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Corruption in humanitarian assistance in conflict settings

Where aid agencies do not have an in-country presence in conflict settings and conduct cross-border operations from neighbouring states, monitoring the use and impact of humanitarian assistance can be extremely challenging. Reaching affected populations often involves trade-offs to secure access, with extortion and diversion of aid being major risks that could have spillover consequences, such as strengthening the position of armed groups. Aid agencies need to be equipped to deal with the political, fiduciary and human risks inherent to operating in conflict-affected countries.

26 April 2024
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Corruption in humanitarian assistance in conflict settings

Main points

  • Numerous factors make conflict settings arguably the most difficult environment in which to deliver humanitarian assistance. These include denial of access, predatory political economies, acute need, fragmented political landscapes, physical barriers, and the challenges of remote monitoring and international coordination.
  • Survey evidence indicates that affected communities perceive corruption to be one of the most pressing issues in humanitarian aid, with aid recipients commonly reporting that corruption, bias and favouritism are major impediments to receiving adequate assistance (Haver & Carter 2016: 12).
  • Nonetheless, the actual incidence of embezzlement, bribery and leakage in humanitarian aid is believed by some experts to be notably lower than perceptions would indicate (Kenny 2017; 2024a). The glaring exception is the phenomenon of aid diversion by armed groups. In territories marked by an absent or contested government authority, ‘insurgent taxation’ is commonly levied on all incoming sources of revenue, whether humanitarian assistance, development aid, private investment or community generated resources (Bandula-Irwin et al. 2022; Cliffe et al. 2023: 31; Guggenheim & Petrie 2022). Likewise, in regime-controlled areas, authorities have often proven adept at manipulating and co-opting the flow of humanitarian aid. This has been extensively documented in government territories in Syria (Cheng 2022; Haid 2019; Hall et al. 2021; Kayyali 2019; Syria Justice and Accountability Centre 2019; Syrian Legal Development Programme & Observatory of Political and Economic Networks 2022).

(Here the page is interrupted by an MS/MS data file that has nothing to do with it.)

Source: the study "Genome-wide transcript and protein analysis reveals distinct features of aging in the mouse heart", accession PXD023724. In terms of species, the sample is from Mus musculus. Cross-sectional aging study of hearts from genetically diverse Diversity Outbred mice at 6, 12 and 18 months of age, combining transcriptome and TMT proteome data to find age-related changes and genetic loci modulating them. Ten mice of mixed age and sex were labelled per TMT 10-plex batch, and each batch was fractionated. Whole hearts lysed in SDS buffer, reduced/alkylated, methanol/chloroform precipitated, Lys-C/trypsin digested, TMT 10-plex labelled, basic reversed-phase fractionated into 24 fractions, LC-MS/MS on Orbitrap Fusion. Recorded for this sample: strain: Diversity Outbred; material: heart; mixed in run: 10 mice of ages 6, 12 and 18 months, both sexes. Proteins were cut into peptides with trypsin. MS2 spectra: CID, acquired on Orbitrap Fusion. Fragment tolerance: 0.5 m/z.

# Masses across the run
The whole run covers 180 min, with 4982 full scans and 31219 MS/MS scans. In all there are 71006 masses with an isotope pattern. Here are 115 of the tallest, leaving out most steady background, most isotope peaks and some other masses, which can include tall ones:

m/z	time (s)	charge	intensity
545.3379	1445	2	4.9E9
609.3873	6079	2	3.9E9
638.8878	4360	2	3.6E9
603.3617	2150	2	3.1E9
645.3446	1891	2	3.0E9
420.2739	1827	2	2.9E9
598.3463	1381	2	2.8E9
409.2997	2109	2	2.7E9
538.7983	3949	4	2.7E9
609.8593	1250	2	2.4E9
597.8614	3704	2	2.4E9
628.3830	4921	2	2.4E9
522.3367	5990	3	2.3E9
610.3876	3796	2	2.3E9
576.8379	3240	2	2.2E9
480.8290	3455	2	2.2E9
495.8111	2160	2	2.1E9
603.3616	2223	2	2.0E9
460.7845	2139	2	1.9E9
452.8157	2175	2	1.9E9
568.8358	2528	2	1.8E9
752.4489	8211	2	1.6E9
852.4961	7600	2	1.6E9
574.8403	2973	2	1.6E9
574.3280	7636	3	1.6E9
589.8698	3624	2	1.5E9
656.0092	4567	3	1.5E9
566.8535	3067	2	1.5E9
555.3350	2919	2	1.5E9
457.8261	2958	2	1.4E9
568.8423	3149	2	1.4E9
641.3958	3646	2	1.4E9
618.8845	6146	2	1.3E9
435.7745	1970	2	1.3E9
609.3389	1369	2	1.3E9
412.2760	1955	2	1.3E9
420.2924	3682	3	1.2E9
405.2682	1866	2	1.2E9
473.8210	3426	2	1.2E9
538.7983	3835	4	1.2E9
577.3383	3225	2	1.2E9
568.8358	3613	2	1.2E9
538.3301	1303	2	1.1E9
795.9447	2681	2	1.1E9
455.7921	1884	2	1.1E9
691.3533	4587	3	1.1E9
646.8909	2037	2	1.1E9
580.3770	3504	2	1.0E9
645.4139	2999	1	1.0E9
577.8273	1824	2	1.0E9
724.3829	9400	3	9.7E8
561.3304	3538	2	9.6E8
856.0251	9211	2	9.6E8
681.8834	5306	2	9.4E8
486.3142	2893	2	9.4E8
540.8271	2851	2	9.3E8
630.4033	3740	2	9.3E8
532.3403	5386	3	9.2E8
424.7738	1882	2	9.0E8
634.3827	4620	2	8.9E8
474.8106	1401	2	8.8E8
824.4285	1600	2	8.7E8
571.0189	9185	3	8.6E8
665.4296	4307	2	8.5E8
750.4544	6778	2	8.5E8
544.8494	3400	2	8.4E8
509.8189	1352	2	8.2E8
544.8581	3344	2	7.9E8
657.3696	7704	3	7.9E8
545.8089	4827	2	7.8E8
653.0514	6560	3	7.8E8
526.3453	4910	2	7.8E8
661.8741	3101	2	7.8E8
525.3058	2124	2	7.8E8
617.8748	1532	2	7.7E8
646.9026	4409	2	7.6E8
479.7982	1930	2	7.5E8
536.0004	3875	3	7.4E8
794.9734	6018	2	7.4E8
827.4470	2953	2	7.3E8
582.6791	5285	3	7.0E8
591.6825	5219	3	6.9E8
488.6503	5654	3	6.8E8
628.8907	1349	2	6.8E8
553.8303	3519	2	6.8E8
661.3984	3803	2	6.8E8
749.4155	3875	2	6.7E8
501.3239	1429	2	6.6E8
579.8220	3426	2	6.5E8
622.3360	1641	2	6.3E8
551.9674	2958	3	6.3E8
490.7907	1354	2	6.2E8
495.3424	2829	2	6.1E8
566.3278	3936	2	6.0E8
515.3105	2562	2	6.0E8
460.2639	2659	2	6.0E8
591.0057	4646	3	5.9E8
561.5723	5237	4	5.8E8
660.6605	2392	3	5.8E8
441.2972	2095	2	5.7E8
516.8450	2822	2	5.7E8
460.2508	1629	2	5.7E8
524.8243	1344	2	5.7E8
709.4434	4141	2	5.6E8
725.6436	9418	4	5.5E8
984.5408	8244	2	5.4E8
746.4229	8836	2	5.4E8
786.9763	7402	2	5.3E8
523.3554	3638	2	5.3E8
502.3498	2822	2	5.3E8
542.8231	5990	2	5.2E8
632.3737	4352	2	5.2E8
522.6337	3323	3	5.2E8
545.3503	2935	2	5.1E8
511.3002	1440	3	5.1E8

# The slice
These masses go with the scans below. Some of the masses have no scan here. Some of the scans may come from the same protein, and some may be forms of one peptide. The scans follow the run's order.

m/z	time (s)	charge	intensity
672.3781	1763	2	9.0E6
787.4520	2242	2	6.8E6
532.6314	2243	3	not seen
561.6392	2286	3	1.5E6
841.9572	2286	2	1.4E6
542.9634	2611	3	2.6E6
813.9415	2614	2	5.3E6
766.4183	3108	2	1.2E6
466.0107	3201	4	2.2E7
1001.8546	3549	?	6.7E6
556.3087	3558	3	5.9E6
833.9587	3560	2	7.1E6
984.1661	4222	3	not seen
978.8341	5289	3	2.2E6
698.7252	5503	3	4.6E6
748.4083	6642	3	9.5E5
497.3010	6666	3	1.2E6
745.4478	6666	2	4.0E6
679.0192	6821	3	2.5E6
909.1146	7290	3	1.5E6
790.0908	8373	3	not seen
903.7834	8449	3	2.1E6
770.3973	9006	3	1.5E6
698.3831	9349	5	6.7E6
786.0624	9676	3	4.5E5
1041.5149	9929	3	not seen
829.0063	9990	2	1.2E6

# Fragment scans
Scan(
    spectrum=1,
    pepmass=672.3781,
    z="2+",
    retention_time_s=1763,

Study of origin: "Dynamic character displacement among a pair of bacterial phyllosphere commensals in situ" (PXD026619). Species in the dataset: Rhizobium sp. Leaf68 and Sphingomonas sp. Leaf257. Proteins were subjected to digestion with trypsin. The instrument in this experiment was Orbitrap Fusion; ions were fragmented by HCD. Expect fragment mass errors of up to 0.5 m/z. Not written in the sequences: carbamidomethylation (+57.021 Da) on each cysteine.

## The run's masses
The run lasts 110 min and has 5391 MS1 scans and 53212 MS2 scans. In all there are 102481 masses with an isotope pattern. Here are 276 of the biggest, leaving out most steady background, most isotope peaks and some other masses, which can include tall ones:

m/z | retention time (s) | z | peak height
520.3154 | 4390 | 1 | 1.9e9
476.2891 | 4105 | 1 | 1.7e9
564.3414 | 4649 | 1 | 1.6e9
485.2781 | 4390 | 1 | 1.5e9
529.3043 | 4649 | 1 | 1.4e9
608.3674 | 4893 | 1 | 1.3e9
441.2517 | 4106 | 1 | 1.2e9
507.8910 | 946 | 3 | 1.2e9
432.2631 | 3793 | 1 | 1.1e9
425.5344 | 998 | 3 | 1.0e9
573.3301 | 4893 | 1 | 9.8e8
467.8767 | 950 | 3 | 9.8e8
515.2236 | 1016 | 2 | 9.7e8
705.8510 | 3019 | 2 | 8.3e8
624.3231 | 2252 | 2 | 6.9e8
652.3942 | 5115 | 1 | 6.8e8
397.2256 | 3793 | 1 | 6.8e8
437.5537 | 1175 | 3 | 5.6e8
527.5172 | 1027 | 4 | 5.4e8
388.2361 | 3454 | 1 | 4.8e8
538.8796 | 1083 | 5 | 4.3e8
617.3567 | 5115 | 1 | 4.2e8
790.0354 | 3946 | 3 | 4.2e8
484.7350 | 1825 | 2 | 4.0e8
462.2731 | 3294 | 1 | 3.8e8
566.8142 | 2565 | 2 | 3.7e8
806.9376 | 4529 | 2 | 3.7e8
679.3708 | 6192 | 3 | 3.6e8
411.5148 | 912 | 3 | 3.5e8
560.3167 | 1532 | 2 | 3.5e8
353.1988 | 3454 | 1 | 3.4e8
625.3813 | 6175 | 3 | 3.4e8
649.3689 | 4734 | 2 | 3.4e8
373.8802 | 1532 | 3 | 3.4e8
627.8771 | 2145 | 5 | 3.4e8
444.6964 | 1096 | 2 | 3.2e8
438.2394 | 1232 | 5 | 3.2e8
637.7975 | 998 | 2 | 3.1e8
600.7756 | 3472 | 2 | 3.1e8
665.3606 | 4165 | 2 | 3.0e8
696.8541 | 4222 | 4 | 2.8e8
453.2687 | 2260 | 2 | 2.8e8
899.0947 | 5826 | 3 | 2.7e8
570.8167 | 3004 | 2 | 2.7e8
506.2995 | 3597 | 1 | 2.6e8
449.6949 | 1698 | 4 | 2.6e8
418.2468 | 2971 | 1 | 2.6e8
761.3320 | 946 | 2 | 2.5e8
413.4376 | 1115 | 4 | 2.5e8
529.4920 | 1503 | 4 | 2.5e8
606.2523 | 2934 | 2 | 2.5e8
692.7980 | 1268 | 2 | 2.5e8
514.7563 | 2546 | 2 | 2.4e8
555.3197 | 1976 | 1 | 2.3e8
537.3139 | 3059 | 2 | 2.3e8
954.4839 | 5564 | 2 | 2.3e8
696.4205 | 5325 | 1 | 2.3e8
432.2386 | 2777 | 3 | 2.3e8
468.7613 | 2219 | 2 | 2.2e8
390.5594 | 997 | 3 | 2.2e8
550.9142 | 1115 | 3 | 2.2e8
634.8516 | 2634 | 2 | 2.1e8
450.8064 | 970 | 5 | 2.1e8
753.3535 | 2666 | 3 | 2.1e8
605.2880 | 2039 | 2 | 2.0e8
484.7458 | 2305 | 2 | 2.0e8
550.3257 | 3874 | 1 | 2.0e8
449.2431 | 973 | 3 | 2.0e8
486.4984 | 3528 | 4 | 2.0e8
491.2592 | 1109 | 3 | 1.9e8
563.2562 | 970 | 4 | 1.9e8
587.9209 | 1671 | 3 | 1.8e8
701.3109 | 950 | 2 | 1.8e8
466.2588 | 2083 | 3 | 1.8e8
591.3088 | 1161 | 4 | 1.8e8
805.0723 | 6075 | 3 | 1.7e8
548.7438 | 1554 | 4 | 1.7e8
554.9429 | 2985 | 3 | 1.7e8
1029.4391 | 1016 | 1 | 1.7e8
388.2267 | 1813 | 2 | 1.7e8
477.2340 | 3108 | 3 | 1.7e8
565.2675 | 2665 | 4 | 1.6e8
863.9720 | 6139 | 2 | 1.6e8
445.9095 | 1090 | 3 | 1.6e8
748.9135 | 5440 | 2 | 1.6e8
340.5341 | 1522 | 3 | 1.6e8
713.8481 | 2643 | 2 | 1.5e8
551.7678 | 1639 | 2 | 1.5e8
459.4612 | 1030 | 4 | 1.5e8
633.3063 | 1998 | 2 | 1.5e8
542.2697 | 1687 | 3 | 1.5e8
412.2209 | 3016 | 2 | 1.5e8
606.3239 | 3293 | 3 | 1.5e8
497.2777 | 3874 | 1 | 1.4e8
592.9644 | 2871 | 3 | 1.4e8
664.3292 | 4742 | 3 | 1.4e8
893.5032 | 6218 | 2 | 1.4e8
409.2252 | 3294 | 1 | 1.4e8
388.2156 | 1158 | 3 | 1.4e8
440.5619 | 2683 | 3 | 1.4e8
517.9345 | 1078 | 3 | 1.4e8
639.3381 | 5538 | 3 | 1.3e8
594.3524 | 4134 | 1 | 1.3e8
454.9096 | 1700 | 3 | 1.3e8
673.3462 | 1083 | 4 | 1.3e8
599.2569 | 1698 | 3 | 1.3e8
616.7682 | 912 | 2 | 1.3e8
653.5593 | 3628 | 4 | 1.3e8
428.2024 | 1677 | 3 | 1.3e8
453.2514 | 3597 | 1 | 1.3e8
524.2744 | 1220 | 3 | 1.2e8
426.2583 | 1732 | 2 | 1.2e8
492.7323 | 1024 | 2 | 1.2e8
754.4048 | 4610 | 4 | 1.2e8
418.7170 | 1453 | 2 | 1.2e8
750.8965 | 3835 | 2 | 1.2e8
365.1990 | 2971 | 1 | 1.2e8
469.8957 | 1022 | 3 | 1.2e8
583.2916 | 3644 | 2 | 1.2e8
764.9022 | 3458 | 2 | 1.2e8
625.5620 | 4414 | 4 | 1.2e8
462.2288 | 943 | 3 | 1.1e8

• Corruption risks are likely to materialise during the process of negotiating access to at-risk populations as well as during all stages of the delivery chain. Prominent forms of corruption include extortion and diversion by armed groups, interference in the registration of beneficiaries, unethical procurement practices, embezzlement during transportation and storage of relief goods, and sexual corruption.
  • Different delivery models can be considered by aid agencies, with the riskiest involving arrangements with parties to the conflict, such as government agencies or insurgent forces. There is growing evidence that even in conflict zones, channelling aid through local NGOs and community based models can be effective. Nonetheless, each delivery model entails its own specific set of risks, and the role of intermediaries and informal networks should not be overlooked.
  • Various mitigation measures can help aid agencies reduce the risk that the cross-border humanitarian aid they provide is misappropriated by corrupt actors or abused in a way that fuels violence. These include both technological techniques, such as the use of GPS tracking, satellite imagery, GIS systems and blockchain, as well as more traditional oversight approaches, third-party monitoring, grievance mechanisms and organisational capacity building.

Cite this publication

Jenkins, M. (2024) Bergen: U4 Anti-Corruption Resource Centre, Chr. Michelsen Institute (U4 Helpdesk Answer 2024:26)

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About the author

Matt Jenkins is a Research and Knowledge Manager at Transparency International, where he runs the Anti-Corruption Helpdesk, an on-demand bespoke research service for civil society activists and development practitioners. Jenkins specialises in anti-corruption evaluations and evidence reviews, he has produced studies for the OECD and the GIZ, and has worked at the European Commission and think tanks in Berlin and Hyderabad.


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